The UN General Assembly has adopted by unanimous consensus a resolution that mandates the UN to set course for a global tax leadership role. The historic decision is likely to mark the beginning of the end of the OECD’s sixty-year reign as the world’s leading rule maker on global tax, and will now kick off a power struggle between the two institutions with implications for global and local economies, businesses and people everywhere for decades to come.
The resolution will now allow countries to begin intergovernmental discussions in New York over possible UN reforms to the global tax system, including the establishment of new UN bodies and mechanisms to monitor, evaluate and decide global tax rules. The UN Secretary-General Antonio Guterres has been tasked with delivering a report on the flaws of current arrangements and the solutions. On the table is the creation of a UN tax convention which would overhaul global tax rules to bring an end to global tax abuse by multinational corporations and the superrich.
A last minute amendment by the US to make the scope of intergovernmental discussions much more vague was overwhelmingly rejected by member countries.
For the majority of the world, moving rulemaking on global tax to the UN will mean lifting the hold that former colonial powers have continued to exert via the OECD over global tax rules since the dissolution of their empires. Determining global tax rules through inclusive and democratic forums at the UN will give most countries for the first time since their independence sovereignty over their taxing rights.
For OECD member countries, which lose the largest sums of tax to global tax abuse, moving rulemaking on global tax to the UN will provide an opportunity to end the outsized influence corporate lobbyists and tax havens have held over the OECD’s rulemaking processes – which has repeatedly come at a cost to their tax revenues, people and public services.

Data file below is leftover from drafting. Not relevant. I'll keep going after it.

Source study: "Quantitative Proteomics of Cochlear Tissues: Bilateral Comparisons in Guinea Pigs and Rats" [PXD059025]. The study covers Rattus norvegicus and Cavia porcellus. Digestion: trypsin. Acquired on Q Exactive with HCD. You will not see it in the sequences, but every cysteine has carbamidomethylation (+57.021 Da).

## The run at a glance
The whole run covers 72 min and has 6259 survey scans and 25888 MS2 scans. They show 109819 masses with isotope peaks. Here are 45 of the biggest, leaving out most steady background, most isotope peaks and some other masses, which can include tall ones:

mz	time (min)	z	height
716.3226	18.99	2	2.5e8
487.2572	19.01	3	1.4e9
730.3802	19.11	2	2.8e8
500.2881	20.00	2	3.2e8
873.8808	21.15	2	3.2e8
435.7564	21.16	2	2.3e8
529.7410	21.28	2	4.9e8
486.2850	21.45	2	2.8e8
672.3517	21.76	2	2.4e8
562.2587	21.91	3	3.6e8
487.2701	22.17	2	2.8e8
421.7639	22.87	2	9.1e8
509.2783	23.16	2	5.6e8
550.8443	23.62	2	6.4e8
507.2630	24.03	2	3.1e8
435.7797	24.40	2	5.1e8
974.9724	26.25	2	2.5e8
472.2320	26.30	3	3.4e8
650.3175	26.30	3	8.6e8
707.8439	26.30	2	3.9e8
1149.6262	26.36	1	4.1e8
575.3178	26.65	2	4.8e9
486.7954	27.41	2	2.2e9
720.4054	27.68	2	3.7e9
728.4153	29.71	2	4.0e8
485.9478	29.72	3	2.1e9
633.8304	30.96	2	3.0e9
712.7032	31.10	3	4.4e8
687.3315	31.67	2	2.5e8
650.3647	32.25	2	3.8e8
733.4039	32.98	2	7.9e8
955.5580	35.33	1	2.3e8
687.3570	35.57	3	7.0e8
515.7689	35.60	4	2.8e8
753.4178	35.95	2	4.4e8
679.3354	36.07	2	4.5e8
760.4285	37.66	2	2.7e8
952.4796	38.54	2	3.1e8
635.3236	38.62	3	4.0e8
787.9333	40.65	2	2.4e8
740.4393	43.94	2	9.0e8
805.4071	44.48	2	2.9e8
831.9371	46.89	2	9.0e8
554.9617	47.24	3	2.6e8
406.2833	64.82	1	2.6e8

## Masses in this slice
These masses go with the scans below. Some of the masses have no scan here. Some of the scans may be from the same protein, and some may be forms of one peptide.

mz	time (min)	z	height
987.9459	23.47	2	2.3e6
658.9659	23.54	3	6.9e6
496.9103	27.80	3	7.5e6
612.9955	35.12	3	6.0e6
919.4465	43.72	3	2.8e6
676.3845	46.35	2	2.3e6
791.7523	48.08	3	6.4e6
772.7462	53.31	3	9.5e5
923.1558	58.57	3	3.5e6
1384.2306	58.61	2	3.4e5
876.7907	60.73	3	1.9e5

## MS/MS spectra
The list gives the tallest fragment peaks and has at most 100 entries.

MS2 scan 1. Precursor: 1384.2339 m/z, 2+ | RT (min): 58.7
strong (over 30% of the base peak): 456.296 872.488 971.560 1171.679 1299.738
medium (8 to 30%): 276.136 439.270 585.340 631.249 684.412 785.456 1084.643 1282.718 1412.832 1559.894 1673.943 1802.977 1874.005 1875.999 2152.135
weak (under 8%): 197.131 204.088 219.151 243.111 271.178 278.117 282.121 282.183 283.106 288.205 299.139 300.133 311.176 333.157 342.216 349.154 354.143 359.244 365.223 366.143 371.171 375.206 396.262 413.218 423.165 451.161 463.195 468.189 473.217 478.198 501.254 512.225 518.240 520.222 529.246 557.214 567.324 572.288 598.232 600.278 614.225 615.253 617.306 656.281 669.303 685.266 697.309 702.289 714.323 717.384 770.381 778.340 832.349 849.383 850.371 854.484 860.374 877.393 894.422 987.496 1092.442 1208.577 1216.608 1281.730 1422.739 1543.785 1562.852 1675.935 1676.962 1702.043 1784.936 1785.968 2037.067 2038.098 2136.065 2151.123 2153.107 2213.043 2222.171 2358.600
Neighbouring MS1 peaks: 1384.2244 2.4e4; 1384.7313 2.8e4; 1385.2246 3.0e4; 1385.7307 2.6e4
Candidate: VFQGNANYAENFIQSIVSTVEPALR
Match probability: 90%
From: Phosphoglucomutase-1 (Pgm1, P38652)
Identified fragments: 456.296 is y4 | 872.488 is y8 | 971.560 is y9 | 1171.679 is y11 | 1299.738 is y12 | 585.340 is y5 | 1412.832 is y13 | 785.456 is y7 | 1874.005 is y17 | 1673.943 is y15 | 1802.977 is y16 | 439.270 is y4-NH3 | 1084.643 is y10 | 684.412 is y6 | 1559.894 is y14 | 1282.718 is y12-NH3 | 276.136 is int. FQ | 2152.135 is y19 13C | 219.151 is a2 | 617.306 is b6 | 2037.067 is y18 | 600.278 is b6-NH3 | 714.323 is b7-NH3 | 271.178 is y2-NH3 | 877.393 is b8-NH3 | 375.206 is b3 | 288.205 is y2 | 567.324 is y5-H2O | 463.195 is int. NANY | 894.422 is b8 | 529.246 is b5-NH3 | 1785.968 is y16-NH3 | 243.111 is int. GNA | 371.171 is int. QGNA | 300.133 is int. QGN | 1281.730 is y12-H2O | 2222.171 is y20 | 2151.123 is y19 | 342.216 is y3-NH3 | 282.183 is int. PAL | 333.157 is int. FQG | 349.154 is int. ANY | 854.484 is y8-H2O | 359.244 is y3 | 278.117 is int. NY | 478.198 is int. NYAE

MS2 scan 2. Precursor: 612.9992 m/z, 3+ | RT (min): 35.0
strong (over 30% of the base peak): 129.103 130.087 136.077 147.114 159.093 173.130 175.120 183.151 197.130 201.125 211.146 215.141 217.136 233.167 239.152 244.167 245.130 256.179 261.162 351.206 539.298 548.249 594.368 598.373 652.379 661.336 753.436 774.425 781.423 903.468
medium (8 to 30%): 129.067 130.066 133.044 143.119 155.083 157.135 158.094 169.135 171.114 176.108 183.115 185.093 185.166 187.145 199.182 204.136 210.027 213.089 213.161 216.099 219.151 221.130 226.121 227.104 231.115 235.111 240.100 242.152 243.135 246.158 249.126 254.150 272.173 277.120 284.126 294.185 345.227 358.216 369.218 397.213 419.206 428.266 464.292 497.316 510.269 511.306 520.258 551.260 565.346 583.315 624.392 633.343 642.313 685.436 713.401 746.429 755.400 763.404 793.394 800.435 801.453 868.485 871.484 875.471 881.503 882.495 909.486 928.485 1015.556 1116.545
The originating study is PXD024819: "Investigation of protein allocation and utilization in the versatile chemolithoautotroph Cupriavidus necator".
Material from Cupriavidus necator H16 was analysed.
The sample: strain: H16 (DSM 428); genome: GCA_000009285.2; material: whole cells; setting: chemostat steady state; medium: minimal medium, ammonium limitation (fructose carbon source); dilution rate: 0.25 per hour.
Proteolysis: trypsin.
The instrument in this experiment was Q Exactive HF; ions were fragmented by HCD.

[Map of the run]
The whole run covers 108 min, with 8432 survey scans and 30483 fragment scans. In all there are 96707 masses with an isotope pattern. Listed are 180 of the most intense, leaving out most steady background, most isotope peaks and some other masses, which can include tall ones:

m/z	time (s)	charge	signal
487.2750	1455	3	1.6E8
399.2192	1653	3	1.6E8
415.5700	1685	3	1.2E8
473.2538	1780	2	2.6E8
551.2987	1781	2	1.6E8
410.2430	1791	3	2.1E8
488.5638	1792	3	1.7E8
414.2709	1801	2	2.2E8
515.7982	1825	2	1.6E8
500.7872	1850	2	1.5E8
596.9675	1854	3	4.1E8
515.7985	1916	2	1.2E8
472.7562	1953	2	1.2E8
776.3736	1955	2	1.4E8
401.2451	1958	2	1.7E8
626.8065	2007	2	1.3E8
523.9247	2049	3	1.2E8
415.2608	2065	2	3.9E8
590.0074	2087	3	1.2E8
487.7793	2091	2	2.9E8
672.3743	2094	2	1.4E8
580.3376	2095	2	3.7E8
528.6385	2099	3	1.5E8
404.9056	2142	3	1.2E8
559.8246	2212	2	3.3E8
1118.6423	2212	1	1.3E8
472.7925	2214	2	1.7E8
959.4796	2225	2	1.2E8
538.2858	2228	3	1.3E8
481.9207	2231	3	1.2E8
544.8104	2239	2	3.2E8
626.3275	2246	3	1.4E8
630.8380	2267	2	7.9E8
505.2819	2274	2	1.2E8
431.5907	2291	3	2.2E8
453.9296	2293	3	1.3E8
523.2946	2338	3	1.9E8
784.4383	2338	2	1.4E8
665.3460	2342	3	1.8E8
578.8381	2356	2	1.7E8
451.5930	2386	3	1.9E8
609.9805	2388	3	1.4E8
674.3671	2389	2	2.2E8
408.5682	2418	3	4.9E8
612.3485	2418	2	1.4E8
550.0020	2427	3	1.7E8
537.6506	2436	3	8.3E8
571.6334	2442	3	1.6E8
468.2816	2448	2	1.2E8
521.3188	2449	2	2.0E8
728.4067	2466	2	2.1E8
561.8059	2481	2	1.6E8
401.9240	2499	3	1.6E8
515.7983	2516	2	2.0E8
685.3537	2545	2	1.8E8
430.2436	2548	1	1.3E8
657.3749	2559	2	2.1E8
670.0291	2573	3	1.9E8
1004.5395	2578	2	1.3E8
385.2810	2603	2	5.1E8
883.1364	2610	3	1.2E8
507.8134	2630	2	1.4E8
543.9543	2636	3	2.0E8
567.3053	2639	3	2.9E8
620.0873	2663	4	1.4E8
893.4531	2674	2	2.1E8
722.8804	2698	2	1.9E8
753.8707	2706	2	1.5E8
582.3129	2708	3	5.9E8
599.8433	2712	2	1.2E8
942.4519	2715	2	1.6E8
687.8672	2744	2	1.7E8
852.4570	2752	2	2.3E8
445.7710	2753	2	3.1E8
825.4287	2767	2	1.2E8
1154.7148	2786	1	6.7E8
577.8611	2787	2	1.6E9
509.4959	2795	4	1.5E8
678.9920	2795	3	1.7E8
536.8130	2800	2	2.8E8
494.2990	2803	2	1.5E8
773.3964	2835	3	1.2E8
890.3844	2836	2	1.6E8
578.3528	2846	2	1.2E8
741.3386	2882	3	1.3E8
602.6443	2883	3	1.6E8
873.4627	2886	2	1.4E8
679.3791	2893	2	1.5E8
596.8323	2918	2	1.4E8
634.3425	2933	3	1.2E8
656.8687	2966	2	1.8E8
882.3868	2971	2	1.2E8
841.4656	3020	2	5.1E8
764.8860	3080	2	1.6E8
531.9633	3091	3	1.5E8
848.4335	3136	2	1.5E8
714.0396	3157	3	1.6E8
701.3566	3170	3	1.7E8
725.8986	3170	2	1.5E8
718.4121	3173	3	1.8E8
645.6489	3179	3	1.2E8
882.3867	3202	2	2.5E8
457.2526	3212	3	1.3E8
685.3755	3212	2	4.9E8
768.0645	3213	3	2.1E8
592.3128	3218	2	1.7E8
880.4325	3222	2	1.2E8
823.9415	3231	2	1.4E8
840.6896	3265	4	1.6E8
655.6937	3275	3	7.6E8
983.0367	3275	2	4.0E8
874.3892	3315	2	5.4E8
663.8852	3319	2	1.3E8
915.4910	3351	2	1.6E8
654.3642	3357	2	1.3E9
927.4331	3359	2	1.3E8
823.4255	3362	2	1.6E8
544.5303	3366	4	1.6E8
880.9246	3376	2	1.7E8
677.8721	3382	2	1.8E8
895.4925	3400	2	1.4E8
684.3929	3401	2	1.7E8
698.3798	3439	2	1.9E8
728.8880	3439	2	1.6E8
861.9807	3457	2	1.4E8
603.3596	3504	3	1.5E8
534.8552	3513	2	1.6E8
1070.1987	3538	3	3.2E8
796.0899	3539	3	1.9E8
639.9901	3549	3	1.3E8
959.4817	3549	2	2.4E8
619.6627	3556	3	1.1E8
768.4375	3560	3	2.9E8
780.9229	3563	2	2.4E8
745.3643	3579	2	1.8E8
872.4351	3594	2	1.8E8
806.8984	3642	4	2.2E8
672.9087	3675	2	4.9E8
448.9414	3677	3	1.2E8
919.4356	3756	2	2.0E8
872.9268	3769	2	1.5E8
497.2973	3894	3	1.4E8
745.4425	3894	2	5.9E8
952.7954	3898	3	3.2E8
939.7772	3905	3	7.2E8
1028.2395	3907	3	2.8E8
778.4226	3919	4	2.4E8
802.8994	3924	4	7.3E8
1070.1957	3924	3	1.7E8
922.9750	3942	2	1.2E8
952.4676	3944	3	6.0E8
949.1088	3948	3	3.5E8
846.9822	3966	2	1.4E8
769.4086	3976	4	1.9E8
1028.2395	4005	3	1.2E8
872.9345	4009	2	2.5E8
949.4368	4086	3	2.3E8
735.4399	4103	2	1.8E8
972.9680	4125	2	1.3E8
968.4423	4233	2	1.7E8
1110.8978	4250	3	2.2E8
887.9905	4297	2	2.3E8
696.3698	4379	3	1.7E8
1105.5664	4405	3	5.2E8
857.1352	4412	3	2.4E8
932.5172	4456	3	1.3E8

Welcoming the news, Alex Cobham, chief executive at the Tax Justice Network, said:
“History was made today. We commend UN members on their bold action today to move rulemaking on global tax into the daylight of democracy at the UN.
“The adopted resolution will now open the way for intergovernmental discussions on the negotiation of a UN tax convention and a global tax body. The OECD has been unprecedentedly aggressive in its lobbying, but could have hardly have failed more completely as the resolution passed by unanimous consensus. Some OECD countries spoke in favour of the organisation’s role after the resolution’s adoption, but with the OECD’s two-pillar tax proposal is on life support, with even the organisation’s own members are struggling to defend its work. Work which has failed to deliver after nearly a decade of promises and work which has left countries losing $483 billion in tax to tax havens a year; and work which has been widely identified as exclusionary by countries outside the core membership of rich countries. Ultimately, this only confirms the importance of moving tax rulemaking to a globally inclusive and transparent forum at the United Nations.
“The intergovernmental discussions next year will be crucial in setting the path for this new era of international tax. It is vital that countries in each region of the world follow the African leadership that underpinned this success, and engage together to generate common positions on an ambitious agenda.”